“So I urge my colleagues to say: ‘While I support some of what is good in all of this, I do not support permanently taking it off the table for consideration and not paying for it at this time,’ in order to talk this through and have a clear, instead of this drive-by, approach to tax policy, a deficit exploding spree that our colleagues are on – while they profess to be deficit hawks.

“While we're working this out and having a discussion about this, we in our Motion to Recommit will have a one-year extension of the provision that we're talking about here so that, okay, in the course of this time, we'll extend it as a tax extender for one year.  And hopefully, in that time – under the leadership of the Budget Chair, who is also from the Ways & Means Committee, understands these issues very well – in fact, his own budget would be not consistent with what he's putting on the floor today.

“[He is] former Chair of Ways & Means, now of the Budget Committee – no, it's the reverse.  It's related.  They’re so related, because how we produce revenue is so essential to how we do our budget.  The gentleman knows that, because his own budget would be inconsistent with what is on the floor today.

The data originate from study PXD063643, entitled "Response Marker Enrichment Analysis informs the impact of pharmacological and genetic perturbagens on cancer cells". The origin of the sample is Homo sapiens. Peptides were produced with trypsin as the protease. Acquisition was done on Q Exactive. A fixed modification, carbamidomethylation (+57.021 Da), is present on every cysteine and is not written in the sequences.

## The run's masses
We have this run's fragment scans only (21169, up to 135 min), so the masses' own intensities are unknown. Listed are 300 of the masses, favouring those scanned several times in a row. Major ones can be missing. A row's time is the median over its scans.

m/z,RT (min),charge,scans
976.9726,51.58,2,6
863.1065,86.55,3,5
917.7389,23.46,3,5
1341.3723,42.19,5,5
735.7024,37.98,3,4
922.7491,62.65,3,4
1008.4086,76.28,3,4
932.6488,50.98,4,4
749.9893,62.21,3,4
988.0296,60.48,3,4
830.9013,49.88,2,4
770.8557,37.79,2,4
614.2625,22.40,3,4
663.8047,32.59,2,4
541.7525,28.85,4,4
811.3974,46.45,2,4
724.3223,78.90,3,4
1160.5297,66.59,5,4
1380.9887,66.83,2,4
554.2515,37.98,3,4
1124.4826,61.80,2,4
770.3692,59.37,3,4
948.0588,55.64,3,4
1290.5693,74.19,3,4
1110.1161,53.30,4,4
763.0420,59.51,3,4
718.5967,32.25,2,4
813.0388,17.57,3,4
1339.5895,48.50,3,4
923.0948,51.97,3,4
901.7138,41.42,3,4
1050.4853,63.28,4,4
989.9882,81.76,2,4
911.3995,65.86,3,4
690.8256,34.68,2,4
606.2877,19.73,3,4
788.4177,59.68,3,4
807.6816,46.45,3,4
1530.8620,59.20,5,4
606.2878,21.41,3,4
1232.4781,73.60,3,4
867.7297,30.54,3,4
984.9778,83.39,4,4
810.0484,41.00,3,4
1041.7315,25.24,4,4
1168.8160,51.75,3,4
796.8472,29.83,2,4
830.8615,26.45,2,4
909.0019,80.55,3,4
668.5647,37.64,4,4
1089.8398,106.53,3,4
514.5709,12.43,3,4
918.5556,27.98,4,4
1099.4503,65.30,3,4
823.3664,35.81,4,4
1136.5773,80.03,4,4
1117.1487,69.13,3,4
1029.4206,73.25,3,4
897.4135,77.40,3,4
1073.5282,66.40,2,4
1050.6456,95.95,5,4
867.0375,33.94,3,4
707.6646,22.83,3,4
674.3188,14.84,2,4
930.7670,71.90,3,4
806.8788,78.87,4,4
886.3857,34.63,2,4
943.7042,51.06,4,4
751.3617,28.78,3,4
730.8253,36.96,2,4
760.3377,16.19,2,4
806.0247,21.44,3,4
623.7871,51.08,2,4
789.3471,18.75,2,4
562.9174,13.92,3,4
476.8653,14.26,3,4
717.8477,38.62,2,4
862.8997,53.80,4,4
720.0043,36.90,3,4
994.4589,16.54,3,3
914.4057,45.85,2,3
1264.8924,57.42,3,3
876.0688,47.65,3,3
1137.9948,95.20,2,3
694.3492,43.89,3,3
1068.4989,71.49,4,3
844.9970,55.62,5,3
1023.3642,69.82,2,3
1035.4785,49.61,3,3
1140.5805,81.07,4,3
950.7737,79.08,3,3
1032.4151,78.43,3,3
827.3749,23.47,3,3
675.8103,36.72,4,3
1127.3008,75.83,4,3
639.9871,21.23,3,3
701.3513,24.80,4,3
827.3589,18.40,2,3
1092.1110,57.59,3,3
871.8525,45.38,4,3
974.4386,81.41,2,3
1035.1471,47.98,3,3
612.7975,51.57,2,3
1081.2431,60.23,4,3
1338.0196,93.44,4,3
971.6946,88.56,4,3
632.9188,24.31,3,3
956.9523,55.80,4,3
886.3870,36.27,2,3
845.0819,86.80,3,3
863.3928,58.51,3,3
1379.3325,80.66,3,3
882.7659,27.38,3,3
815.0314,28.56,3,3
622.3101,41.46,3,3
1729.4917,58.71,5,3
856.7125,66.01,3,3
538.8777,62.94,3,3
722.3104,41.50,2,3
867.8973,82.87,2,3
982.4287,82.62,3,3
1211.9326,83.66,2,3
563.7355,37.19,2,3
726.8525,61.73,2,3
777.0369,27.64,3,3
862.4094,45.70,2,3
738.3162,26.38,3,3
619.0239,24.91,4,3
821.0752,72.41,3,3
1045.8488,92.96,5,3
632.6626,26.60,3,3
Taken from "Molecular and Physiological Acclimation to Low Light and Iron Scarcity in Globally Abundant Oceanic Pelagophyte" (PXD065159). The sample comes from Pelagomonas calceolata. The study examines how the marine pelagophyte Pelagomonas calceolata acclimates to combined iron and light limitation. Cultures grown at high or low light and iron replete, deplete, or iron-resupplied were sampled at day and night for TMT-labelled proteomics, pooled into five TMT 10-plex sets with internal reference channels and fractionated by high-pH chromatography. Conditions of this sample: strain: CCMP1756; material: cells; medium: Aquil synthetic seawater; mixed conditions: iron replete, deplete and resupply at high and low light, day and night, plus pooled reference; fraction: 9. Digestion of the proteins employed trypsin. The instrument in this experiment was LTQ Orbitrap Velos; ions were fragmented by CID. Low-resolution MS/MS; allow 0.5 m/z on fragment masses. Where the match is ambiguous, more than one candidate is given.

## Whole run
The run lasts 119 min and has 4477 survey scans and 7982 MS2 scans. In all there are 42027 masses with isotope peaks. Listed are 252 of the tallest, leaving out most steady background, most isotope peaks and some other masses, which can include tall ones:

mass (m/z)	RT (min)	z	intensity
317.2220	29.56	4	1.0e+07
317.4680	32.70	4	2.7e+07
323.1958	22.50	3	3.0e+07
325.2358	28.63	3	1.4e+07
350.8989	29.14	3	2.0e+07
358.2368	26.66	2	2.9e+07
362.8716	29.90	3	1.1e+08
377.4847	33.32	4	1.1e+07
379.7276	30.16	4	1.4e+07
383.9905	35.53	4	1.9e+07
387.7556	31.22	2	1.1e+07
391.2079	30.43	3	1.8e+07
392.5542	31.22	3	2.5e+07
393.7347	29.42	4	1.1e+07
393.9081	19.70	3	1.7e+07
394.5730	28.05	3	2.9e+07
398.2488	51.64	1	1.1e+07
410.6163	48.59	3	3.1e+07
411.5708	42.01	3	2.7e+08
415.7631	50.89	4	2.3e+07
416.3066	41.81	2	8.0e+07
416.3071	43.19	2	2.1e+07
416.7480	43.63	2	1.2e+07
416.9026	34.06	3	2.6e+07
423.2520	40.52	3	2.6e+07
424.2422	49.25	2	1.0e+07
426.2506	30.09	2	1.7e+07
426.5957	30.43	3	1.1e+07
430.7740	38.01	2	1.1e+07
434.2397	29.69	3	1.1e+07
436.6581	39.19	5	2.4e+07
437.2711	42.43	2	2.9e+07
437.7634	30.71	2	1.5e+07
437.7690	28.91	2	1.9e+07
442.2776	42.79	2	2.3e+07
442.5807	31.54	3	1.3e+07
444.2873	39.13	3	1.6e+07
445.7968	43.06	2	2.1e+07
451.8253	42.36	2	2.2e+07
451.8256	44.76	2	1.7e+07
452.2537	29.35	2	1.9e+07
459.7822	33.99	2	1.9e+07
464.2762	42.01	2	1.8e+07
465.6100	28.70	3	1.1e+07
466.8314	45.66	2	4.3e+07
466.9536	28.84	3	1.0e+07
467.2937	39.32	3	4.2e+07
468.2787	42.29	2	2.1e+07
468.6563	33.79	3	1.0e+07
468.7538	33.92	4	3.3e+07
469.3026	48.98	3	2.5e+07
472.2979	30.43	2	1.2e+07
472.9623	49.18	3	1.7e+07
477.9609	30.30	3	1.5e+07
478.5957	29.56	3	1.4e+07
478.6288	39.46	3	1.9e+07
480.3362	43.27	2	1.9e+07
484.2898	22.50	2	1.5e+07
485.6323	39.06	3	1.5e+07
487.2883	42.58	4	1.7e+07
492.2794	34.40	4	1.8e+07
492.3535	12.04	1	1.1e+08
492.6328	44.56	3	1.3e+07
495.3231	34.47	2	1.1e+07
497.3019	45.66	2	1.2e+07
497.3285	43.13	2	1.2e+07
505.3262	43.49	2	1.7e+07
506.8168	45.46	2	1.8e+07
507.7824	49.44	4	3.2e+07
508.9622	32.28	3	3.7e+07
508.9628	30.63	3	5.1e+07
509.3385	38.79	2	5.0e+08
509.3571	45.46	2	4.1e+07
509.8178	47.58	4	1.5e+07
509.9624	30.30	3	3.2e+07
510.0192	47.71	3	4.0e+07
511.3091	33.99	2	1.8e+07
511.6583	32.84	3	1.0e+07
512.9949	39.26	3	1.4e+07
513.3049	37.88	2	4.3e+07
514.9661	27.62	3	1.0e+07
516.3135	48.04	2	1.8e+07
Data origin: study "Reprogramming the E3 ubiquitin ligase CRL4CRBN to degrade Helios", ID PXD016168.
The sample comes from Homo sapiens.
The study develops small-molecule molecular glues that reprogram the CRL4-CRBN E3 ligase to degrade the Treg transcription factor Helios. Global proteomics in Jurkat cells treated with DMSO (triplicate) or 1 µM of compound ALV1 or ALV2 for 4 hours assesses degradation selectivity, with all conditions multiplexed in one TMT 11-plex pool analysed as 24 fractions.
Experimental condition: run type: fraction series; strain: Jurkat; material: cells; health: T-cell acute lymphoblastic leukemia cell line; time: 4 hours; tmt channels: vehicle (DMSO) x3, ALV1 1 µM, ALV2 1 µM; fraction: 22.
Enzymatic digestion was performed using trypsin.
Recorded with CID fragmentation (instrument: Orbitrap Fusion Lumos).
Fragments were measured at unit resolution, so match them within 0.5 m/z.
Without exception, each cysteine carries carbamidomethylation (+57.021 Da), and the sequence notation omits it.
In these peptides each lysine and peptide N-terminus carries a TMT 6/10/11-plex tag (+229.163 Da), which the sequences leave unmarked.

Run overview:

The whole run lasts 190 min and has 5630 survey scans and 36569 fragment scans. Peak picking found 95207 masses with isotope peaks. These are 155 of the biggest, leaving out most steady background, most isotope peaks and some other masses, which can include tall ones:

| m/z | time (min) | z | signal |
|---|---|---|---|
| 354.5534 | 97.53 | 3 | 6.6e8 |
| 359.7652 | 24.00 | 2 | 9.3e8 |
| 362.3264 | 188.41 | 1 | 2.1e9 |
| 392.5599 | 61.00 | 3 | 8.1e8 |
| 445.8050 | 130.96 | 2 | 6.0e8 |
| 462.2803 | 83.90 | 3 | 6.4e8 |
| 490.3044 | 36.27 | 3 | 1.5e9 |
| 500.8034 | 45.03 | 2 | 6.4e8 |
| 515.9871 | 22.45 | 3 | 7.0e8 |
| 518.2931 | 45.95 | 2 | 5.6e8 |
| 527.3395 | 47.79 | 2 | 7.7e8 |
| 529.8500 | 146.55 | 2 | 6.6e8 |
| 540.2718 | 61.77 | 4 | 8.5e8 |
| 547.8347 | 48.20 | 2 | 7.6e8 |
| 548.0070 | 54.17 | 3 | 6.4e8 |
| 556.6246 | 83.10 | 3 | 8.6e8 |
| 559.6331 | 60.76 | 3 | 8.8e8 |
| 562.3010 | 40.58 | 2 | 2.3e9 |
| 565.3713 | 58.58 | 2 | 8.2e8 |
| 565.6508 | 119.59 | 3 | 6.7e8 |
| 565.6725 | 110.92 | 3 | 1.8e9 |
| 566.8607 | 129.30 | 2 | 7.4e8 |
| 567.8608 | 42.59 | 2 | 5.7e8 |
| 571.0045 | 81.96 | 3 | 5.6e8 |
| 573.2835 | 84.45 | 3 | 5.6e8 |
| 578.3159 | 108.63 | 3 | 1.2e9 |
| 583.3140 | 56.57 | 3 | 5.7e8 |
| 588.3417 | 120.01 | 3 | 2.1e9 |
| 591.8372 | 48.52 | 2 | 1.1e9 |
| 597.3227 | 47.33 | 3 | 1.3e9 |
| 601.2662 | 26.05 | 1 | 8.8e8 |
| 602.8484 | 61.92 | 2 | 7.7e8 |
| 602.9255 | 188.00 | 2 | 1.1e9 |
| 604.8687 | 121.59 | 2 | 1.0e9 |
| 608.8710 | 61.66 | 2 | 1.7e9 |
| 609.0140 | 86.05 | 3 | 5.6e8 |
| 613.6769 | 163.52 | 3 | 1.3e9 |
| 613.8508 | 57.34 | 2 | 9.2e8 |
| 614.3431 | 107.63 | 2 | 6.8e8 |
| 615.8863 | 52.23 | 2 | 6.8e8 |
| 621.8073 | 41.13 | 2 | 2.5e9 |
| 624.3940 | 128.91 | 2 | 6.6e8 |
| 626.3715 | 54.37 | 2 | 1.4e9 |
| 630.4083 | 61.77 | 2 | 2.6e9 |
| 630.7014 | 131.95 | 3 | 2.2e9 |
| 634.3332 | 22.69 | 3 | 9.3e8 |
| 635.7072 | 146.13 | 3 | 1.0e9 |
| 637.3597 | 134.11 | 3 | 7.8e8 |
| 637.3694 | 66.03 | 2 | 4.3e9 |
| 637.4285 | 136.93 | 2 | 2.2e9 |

“So I say to my colleagues: hold on.  Vote ‘No’ on this.  Vote ‘Yes’ on the Motion to Recommit, which gives us a year to talk this through – but to do so in a way that reduces the deficit, produces growth, makes bigger paychecks from that growth to increase more revenue, and to have these provisions go forth in a way that is fair, that is paid-for, and that is part of a comprehensive tax reform.

“With that, again, I thank the gentleman for his exceptional leadership, the Members of the Ways & Means Committee for their courage in opposing something that has popular appeal.  And there's a reason why – because they're not bad policies.  It's just that they're not paid-for, and they're permanent.  And we should do this.  But we should do it right.  So I urge our colleagues to vote ‘No’ on the bill, ‘Yes’ on the Motion to Recommit, thank the gentleman for his leadership, and yield back the balance of my time.”